The reins are tightening on labor relation issues for major fast food companies this year, between $15 minimum wage laws popping up all over the country, and a new National Labor Relations Board ruling that claims McDonald’s is responsible for the actions of its franchises.Since the labor ruling was announced in July, McDonald’s has spent more than $1 million to produce over 160,000 pages of documents to try and get the subpoena thrown out of court in a U.S. court filing this week.
The corporation claims that the new labor regulation is “unfair and too costly,” even though according to CNBC, the fast food giant would owe no more than $50,000 if it is found responsible for the alleged labor violations at 29 franchises in five states. However, the financial impact could be much more than a mere $50,000: The new regulation could force McDonald’s corporation to get involved with day-to-day labor regulations and negotiate with unions.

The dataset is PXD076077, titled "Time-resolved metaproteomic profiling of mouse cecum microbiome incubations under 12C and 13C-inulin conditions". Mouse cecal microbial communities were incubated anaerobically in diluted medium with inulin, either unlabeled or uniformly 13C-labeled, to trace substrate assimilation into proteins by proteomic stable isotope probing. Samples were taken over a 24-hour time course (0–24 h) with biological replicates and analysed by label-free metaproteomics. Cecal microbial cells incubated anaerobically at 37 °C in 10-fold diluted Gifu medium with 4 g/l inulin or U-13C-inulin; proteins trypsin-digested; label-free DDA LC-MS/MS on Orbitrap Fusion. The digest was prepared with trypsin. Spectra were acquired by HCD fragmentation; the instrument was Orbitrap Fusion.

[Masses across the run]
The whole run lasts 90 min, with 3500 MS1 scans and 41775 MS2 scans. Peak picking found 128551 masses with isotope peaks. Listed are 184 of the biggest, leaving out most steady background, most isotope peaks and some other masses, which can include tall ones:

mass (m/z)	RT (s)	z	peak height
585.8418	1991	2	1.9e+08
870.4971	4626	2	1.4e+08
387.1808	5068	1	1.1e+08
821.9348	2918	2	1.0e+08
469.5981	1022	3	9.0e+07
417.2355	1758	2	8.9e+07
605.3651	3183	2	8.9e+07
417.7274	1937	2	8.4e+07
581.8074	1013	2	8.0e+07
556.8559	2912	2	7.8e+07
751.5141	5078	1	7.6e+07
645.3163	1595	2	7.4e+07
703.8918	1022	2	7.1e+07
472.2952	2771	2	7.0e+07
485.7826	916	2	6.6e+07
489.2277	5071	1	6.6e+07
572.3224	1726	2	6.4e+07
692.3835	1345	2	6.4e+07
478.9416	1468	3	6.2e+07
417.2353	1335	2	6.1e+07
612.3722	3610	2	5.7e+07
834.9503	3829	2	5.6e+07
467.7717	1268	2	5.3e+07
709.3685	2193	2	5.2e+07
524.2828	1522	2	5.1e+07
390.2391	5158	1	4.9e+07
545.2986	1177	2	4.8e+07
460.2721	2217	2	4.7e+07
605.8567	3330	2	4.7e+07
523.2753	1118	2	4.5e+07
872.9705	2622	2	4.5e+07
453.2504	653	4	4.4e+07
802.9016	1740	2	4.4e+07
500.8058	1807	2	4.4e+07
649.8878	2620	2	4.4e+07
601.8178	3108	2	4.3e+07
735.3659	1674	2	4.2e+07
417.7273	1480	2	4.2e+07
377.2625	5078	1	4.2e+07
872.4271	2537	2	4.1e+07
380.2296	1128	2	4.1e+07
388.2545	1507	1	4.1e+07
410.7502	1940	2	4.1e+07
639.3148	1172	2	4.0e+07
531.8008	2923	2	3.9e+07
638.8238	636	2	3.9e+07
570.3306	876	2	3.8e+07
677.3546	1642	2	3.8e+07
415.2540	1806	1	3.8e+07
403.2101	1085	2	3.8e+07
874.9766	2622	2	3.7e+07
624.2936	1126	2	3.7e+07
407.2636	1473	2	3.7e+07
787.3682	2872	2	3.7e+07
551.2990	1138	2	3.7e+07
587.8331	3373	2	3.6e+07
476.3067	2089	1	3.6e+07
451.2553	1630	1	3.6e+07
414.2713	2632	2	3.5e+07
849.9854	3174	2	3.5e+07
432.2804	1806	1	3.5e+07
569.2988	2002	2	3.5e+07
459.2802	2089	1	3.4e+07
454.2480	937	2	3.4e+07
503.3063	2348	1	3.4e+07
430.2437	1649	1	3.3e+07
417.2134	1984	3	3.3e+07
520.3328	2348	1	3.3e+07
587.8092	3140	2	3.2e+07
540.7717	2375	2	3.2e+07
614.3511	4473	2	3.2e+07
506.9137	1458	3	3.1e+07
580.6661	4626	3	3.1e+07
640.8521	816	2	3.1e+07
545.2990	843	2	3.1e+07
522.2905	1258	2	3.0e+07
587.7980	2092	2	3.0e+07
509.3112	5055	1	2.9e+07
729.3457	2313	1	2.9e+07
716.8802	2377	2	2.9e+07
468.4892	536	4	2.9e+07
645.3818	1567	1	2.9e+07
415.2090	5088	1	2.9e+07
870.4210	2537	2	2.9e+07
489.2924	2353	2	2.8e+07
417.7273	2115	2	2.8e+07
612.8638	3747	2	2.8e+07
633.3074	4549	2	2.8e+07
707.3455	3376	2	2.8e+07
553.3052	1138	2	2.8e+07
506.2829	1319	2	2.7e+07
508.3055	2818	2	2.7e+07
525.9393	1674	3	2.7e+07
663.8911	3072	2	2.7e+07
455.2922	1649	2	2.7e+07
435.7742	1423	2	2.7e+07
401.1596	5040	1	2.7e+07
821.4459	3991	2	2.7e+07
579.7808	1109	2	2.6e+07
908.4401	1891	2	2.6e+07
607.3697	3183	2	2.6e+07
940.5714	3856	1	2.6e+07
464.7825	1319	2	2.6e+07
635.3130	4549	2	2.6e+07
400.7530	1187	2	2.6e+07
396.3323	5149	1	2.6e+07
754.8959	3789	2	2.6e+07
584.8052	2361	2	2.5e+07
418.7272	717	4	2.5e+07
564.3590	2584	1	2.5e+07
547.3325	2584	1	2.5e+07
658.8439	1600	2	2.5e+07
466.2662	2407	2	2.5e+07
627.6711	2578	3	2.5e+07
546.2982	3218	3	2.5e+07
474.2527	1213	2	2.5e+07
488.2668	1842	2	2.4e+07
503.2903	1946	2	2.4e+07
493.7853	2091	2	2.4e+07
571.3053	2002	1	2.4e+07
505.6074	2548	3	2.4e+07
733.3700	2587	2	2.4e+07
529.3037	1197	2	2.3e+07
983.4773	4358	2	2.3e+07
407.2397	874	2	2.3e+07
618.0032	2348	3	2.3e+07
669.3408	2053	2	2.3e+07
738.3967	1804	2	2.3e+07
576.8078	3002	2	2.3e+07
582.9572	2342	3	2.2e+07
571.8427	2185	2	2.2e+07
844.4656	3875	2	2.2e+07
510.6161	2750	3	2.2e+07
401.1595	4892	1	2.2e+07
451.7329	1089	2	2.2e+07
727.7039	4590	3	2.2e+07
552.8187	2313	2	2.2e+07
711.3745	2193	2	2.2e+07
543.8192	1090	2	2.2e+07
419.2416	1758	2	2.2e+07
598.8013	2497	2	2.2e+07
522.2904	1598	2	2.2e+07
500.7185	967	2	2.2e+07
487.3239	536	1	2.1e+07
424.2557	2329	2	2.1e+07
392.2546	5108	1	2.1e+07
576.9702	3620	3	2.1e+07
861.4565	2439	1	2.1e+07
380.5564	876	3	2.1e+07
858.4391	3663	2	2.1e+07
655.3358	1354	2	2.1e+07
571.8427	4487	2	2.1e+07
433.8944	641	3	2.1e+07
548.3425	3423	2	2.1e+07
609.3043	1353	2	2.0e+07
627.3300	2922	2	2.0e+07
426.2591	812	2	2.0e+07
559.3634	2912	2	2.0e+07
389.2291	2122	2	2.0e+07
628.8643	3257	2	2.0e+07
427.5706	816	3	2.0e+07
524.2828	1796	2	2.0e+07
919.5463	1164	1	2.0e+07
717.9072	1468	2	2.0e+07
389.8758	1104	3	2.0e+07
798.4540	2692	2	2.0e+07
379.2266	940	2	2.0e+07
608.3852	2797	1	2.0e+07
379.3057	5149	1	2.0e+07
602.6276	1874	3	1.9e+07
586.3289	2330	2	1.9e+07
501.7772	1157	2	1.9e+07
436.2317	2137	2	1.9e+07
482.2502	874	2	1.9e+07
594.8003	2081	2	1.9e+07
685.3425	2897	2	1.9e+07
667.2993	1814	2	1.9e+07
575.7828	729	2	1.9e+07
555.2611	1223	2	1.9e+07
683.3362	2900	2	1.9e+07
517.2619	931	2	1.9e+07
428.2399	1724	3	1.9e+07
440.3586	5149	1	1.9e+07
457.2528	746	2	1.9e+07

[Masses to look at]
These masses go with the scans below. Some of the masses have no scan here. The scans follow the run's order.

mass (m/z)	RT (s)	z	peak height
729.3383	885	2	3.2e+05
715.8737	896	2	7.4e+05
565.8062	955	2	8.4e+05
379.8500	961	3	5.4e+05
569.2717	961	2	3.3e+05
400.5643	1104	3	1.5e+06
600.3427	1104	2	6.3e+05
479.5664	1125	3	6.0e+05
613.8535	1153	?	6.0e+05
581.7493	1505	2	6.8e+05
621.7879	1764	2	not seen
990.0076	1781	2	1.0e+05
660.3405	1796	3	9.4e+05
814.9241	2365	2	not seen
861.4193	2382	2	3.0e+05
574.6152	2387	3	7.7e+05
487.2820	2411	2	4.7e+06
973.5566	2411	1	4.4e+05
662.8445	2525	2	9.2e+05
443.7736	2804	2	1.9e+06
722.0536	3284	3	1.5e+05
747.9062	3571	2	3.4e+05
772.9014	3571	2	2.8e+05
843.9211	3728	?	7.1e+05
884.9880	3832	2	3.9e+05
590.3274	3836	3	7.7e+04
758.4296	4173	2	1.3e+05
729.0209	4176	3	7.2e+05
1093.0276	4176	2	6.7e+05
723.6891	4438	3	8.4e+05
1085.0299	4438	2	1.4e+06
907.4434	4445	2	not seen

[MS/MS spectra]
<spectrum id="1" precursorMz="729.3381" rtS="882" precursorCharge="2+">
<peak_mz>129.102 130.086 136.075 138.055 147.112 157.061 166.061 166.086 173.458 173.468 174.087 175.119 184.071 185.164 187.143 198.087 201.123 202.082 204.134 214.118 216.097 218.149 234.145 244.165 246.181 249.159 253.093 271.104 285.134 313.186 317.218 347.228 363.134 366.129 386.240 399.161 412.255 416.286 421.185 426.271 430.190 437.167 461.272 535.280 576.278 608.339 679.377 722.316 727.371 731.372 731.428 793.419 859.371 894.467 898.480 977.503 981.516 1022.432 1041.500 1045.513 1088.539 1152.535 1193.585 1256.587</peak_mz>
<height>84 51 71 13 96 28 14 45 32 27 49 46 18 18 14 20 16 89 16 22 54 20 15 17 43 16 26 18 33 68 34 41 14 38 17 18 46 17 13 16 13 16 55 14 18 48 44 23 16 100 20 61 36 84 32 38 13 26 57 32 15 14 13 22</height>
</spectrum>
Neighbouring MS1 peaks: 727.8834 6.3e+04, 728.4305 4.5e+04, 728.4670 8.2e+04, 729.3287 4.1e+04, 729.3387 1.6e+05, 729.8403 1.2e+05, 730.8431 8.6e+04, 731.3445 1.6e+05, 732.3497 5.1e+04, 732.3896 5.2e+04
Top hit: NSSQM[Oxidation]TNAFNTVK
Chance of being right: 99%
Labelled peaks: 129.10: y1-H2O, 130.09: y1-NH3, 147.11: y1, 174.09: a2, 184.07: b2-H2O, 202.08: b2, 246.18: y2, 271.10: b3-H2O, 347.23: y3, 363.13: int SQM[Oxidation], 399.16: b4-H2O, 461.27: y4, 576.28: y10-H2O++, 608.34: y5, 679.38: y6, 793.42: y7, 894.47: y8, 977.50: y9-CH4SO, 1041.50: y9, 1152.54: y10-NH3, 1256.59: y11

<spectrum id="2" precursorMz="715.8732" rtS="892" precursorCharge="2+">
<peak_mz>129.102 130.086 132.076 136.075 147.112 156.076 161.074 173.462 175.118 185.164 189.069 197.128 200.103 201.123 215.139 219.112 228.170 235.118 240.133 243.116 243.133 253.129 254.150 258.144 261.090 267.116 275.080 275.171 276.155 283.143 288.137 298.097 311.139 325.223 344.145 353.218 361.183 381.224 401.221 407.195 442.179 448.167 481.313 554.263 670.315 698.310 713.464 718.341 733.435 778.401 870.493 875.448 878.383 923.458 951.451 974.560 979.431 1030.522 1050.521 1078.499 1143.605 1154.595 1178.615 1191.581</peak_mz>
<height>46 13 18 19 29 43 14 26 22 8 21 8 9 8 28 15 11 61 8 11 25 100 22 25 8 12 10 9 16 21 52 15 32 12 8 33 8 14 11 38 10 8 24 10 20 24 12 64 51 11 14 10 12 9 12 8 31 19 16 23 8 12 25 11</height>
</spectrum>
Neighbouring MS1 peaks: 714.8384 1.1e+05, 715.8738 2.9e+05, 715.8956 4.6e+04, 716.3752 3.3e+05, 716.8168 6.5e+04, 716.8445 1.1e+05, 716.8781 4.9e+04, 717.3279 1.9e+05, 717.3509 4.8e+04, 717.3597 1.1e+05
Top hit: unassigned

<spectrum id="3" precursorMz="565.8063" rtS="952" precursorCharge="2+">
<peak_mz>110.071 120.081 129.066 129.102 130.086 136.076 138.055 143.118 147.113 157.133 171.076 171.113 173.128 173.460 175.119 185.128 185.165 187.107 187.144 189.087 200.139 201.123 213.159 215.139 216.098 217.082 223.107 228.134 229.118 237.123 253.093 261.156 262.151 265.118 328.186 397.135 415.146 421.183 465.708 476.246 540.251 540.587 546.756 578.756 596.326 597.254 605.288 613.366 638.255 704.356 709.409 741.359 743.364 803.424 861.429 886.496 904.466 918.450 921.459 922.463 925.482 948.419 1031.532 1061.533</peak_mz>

"The General Counsel’s subpoena to McDonald’s is, we believe, one of the most burdensome in the history of the agency," the company's lawyers wrote in the Manhattan court filing.
The National Labor Relations Board has not yet officially responded to the filing, but has maintained that the original subpoena is reasonable because McDonald’s already maintains some control over the operation of its franchises and working conditions of its employees, according to Business Insider.